Music

Premiere: Waldemar’s Expansive Folk ‘Visions’ See A Future In Wisconsin’s Past

Folk music has always been about time. Did the past matter?, it wonders, by elevating it, will the future erase this form?, it asks, self-possessed with the only answer that could be true. Yes. Of course, folk as we currently conceive of it emerged during an era before electronic music became just as synonymous with the needs and lifestyles of everyday people as acoustic guitars, fiddles and harmonicas were.

To me, folk music can just as easily be electronic, lean into the synths, beats and sampling that artists like Bon Iver and Angel Olsen have willing adopted. Plenty of other artists who started off more acoustic have been drawn toward these influences, too. That doesn’t erase the background elements of folk music, though; a precise, sweet songwriting style remains intact, as do cyclical melodies, and that ever-looming preponderance with time — Justin Vernon’s It might be over soon, or Olsen’s: I’ll be the thing that lives in the dream when it’s gone.

Waldemar, who hail from the same neck of the woods as Bon Iver, are just as struck by this deep sense of time as many of their folk counterparts. It’s hard not to compare Gabe Larson’s sweeping, auto-tuned harmonies to Vernon, so let’s just get that out of the way upfront shall we? There’s a clear lineage here, that may be due to the Eau Claire connection, or may not; many artists took Vernon’s vivid, quicksilver merger of folk harmonies and synth possibilities and ran with it. Waldemar’s Visions EP, which comes out this Friday, is one such example, but it stands heads and shoulders above many similar projects.

Larson named his musical project after his dearly departed grandfather; Grandpa Waldemar (Wally for short) was nothing if not steadfast, a World War II veteran who spent his entire life farming cattle, and living on the same plot of land that Theodore Roosevelt granted to his immigrant Swedish family as part of the Homestead Act. That’s the kind of legacy that Larson has found in Wisconsin, even if the memory of his grandfather himself seems shrouded, obscured.

Visions is an attempt to move through that personal fog, to part the cloudiness of time and memory, kicking off with the brass-driven whirlwind “Totem.” A nearly two-minute instrumental lead-in finds Larson torching mementos from the past, looking for closure in the smoke. It’s a song about the catharsis of letting go, destroying as cleansing, with dappled crescendos of synths and insistent chug of percussion driving the process forward.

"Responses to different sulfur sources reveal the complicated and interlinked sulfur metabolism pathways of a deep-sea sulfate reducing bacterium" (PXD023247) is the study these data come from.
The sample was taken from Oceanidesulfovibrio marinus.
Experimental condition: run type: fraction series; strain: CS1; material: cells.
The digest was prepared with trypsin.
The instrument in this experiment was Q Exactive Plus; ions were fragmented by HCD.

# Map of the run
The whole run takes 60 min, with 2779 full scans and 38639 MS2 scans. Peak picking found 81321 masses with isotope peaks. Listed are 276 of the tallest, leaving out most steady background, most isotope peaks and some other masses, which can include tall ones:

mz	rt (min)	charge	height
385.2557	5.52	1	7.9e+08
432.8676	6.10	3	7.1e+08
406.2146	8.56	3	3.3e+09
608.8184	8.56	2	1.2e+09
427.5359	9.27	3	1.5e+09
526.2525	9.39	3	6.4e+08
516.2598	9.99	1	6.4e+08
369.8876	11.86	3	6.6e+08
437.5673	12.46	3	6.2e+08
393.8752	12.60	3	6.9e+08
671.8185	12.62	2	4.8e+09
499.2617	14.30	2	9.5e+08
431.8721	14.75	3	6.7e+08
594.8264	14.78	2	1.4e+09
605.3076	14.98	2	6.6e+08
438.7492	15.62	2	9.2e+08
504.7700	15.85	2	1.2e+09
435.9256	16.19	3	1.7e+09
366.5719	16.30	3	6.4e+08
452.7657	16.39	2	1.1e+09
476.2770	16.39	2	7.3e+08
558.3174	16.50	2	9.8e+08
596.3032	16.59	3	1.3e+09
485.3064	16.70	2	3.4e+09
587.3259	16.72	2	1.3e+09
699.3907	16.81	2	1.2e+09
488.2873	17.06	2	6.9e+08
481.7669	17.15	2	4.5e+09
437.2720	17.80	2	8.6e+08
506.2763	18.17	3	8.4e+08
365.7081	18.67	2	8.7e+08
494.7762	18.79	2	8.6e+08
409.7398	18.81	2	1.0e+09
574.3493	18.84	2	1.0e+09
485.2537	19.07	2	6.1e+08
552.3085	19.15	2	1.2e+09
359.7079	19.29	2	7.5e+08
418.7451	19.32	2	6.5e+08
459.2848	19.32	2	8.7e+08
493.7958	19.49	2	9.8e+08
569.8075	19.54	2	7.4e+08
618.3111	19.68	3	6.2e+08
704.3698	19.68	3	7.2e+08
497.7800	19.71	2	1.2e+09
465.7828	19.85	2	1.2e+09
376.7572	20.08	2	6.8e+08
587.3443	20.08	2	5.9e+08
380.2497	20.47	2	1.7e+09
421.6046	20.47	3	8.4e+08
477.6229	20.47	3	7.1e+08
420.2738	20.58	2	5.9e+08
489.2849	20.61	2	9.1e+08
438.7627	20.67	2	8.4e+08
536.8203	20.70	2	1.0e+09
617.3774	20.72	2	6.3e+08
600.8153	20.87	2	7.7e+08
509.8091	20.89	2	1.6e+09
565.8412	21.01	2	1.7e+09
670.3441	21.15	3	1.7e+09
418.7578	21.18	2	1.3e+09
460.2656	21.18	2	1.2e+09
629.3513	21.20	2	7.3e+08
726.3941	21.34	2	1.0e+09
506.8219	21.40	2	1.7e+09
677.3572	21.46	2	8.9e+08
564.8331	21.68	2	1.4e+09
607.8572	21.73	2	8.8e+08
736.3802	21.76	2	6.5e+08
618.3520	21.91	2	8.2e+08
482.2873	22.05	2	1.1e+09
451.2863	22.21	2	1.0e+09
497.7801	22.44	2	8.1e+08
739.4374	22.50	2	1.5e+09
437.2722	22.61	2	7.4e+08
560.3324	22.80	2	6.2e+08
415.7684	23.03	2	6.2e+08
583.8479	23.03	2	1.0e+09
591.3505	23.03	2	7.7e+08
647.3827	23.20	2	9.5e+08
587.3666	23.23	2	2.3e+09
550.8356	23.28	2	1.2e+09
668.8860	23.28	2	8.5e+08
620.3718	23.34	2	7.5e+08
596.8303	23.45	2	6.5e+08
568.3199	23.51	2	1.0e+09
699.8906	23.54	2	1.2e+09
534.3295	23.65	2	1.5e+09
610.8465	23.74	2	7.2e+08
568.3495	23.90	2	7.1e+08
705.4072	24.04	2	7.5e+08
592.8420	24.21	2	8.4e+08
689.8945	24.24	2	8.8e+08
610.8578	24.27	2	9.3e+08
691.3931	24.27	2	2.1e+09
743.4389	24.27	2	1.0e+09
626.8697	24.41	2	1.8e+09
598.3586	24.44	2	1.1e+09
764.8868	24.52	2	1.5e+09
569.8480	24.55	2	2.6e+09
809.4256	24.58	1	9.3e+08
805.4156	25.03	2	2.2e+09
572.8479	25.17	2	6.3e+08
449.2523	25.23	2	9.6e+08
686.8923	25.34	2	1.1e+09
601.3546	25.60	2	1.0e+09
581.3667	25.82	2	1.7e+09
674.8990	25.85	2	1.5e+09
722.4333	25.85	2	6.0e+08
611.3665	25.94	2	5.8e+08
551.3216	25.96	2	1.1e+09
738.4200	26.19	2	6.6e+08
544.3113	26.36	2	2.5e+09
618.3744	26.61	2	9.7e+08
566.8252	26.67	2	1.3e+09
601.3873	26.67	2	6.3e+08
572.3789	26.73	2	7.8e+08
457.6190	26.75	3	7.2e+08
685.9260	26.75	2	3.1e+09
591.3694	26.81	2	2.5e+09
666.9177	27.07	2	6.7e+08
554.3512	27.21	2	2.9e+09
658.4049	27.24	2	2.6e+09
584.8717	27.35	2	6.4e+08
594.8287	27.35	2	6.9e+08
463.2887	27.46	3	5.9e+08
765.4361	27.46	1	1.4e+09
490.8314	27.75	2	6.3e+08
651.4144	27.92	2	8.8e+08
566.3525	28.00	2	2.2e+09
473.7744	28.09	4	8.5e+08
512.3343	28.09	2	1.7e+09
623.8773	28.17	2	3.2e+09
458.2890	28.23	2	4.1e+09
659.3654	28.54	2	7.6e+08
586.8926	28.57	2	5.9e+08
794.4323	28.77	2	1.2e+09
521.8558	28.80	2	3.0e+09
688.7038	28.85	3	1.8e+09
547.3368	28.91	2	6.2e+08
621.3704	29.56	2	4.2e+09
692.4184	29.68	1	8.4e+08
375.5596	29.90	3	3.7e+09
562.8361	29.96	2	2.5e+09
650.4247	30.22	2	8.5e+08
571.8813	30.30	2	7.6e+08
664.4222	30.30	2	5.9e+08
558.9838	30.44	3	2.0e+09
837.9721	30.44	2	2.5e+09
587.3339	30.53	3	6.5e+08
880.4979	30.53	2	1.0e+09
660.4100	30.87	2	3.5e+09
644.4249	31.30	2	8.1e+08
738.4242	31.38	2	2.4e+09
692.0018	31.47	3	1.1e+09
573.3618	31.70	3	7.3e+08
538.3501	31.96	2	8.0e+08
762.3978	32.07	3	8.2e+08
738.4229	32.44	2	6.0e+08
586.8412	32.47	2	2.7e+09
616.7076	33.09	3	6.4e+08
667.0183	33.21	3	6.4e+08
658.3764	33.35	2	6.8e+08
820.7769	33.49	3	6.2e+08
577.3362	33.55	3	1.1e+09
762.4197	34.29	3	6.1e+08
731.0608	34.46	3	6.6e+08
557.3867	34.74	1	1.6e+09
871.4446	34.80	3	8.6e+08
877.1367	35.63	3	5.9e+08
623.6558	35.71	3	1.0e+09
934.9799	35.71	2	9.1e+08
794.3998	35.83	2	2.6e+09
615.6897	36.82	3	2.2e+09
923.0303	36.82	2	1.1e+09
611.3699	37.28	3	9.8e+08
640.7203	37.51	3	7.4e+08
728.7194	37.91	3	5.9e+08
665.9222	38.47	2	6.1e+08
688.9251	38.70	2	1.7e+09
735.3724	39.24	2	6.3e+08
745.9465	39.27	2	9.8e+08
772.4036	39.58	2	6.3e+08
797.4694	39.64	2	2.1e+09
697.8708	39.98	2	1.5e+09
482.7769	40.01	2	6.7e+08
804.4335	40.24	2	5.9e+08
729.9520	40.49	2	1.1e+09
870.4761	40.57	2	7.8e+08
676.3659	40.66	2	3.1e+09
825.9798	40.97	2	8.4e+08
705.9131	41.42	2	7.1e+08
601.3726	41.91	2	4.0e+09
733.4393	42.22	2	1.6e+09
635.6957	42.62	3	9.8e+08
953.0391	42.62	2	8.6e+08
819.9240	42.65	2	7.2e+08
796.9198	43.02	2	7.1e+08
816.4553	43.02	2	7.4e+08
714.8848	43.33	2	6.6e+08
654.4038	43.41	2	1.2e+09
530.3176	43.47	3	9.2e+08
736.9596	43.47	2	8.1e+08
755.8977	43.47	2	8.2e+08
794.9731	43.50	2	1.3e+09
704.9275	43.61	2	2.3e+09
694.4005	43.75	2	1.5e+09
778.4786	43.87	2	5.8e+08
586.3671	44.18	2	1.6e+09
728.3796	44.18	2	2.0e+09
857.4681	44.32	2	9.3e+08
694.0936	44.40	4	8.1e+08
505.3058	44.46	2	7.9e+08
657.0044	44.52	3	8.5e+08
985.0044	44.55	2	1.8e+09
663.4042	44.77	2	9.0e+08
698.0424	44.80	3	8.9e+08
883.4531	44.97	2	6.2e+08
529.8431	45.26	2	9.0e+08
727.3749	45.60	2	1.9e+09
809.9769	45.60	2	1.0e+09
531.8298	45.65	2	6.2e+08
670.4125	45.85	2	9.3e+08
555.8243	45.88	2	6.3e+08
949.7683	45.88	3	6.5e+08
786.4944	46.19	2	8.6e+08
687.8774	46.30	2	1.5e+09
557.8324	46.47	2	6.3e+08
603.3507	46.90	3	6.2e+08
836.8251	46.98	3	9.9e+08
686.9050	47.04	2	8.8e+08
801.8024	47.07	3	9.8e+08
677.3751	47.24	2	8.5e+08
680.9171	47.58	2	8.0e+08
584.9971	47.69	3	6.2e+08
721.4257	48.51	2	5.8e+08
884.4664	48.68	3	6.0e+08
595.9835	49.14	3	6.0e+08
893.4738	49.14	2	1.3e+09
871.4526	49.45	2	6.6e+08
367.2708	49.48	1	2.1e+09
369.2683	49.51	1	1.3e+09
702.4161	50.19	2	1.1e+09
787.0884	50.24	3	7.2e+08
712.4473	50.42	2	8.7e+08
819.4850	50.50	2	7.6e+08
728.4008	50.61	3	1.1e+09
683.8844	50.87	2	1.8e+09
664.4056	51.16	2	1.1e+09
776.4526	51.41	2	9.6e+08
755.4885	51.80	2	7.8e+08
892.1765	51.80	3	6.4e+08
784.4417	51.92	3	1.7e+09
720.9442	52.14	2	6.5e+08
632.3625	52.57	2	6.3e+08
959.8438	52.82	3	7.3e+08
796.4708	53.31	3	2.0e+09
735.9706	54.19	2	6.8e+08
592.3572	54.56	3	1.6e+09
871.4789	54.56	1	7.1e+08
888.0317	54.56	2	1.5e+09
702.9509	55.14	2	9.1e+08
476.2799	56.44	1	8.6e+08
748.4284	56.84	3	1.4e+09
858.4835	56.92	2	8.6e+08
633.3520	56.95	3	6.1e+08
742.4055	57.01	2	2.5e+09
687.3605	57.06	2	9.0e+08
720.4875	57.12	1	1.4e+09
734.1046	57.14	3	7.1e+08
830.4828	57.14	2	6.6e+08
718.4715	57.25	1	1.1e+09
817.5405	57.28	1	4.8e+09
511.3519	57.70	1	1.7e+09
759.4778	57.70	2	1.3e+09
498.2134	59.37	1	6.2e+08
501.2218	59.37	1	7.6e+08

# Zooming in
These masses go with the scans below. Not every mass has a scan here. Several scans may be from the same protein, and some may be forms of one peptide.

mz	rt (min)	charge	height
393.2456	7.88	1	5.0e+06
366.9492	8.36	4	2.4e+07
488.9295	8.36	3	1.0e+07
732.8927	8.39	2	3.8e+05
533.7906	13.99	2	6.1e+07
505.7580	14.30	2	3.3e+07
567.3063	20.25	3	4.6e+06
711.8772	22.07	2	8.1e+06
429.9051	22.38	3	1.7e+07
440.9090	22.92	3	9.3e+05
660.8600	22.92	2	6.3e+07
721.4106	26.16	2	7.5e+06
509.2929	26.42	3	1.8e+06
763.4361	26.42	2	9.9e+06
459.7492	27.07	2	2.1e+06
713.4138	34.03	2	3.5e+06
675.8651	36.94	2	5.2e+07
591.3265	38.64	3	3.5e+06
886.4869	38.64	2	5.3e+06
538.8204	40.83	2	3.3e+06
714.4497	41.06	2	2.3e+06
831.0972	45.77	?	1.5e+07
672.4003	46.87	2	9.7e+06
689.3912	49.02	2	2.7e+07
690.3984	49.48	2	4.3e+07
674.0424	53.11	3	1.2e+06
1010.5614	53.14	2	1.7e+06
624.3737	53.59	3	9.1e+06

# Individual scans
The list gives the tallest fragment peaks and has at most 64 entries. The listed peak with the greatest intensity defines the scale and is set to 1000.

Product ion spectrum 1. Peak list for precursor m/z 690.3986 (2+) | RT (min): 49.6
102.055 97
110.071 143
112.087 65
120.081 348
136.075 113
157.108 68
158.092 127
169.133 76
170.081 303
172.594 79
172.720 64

The EP is Larson’s attempt to grapple with depression, family burdens, and his own struggle coming to terms with the label “artist.” Like most works born out of this kind of struggle, it is deeply empathetic and easy to fall into, odds are it will be a comfort to many who are facing their own set of demons this January.

From there, it slows down a bit for “Brotherly,” a track with a fitting title given the close working relationship between Gabe and his own brother Nick, who contributes vocals and drums throughout the EP. This song unfolds like a hymn to the silence, growing from a quiet hum of cymbals and isolated vocals into a joyous, fervent ode to filial ties.

The defining feature of the Visions EP is that of crescendos, it is a body of work concerned with the change in state, and each song is allowed to unfurl and billow as it will. That these songs don’t bow under the weight of so many changing parts is due in no small part to production from Evan Middlesworth (El Vy) and Brian Joseph (Bon Iver, Local Natives, Sufjan Stevens, Indigo Girls).

The title track is the most subdued, spiked again with gentle brass and awash with harmonies, it closes out the brief EP along with the final eight-minute plus “Signe,” which is perhaps the best song here. It ebbs and flows through tricky guitar lines, surprising jolts of synth and high, howling harmonies that trace the melody like wind whipping a conversation out into the night. It’s the most folk-like in a traditional sense, but also the most experimental, a fitting close to an EP that redefines the bounds of an old genre by excavating personal histories while still insisting on moving forward.

We are premiering the full Visions EP today, you can listen below, and if you like what you hear, pre-order it below via Bandcamp.

Visions EP is out 1/13 as a self-release. Get it here via Bandcamp’s pay-what-you-can model.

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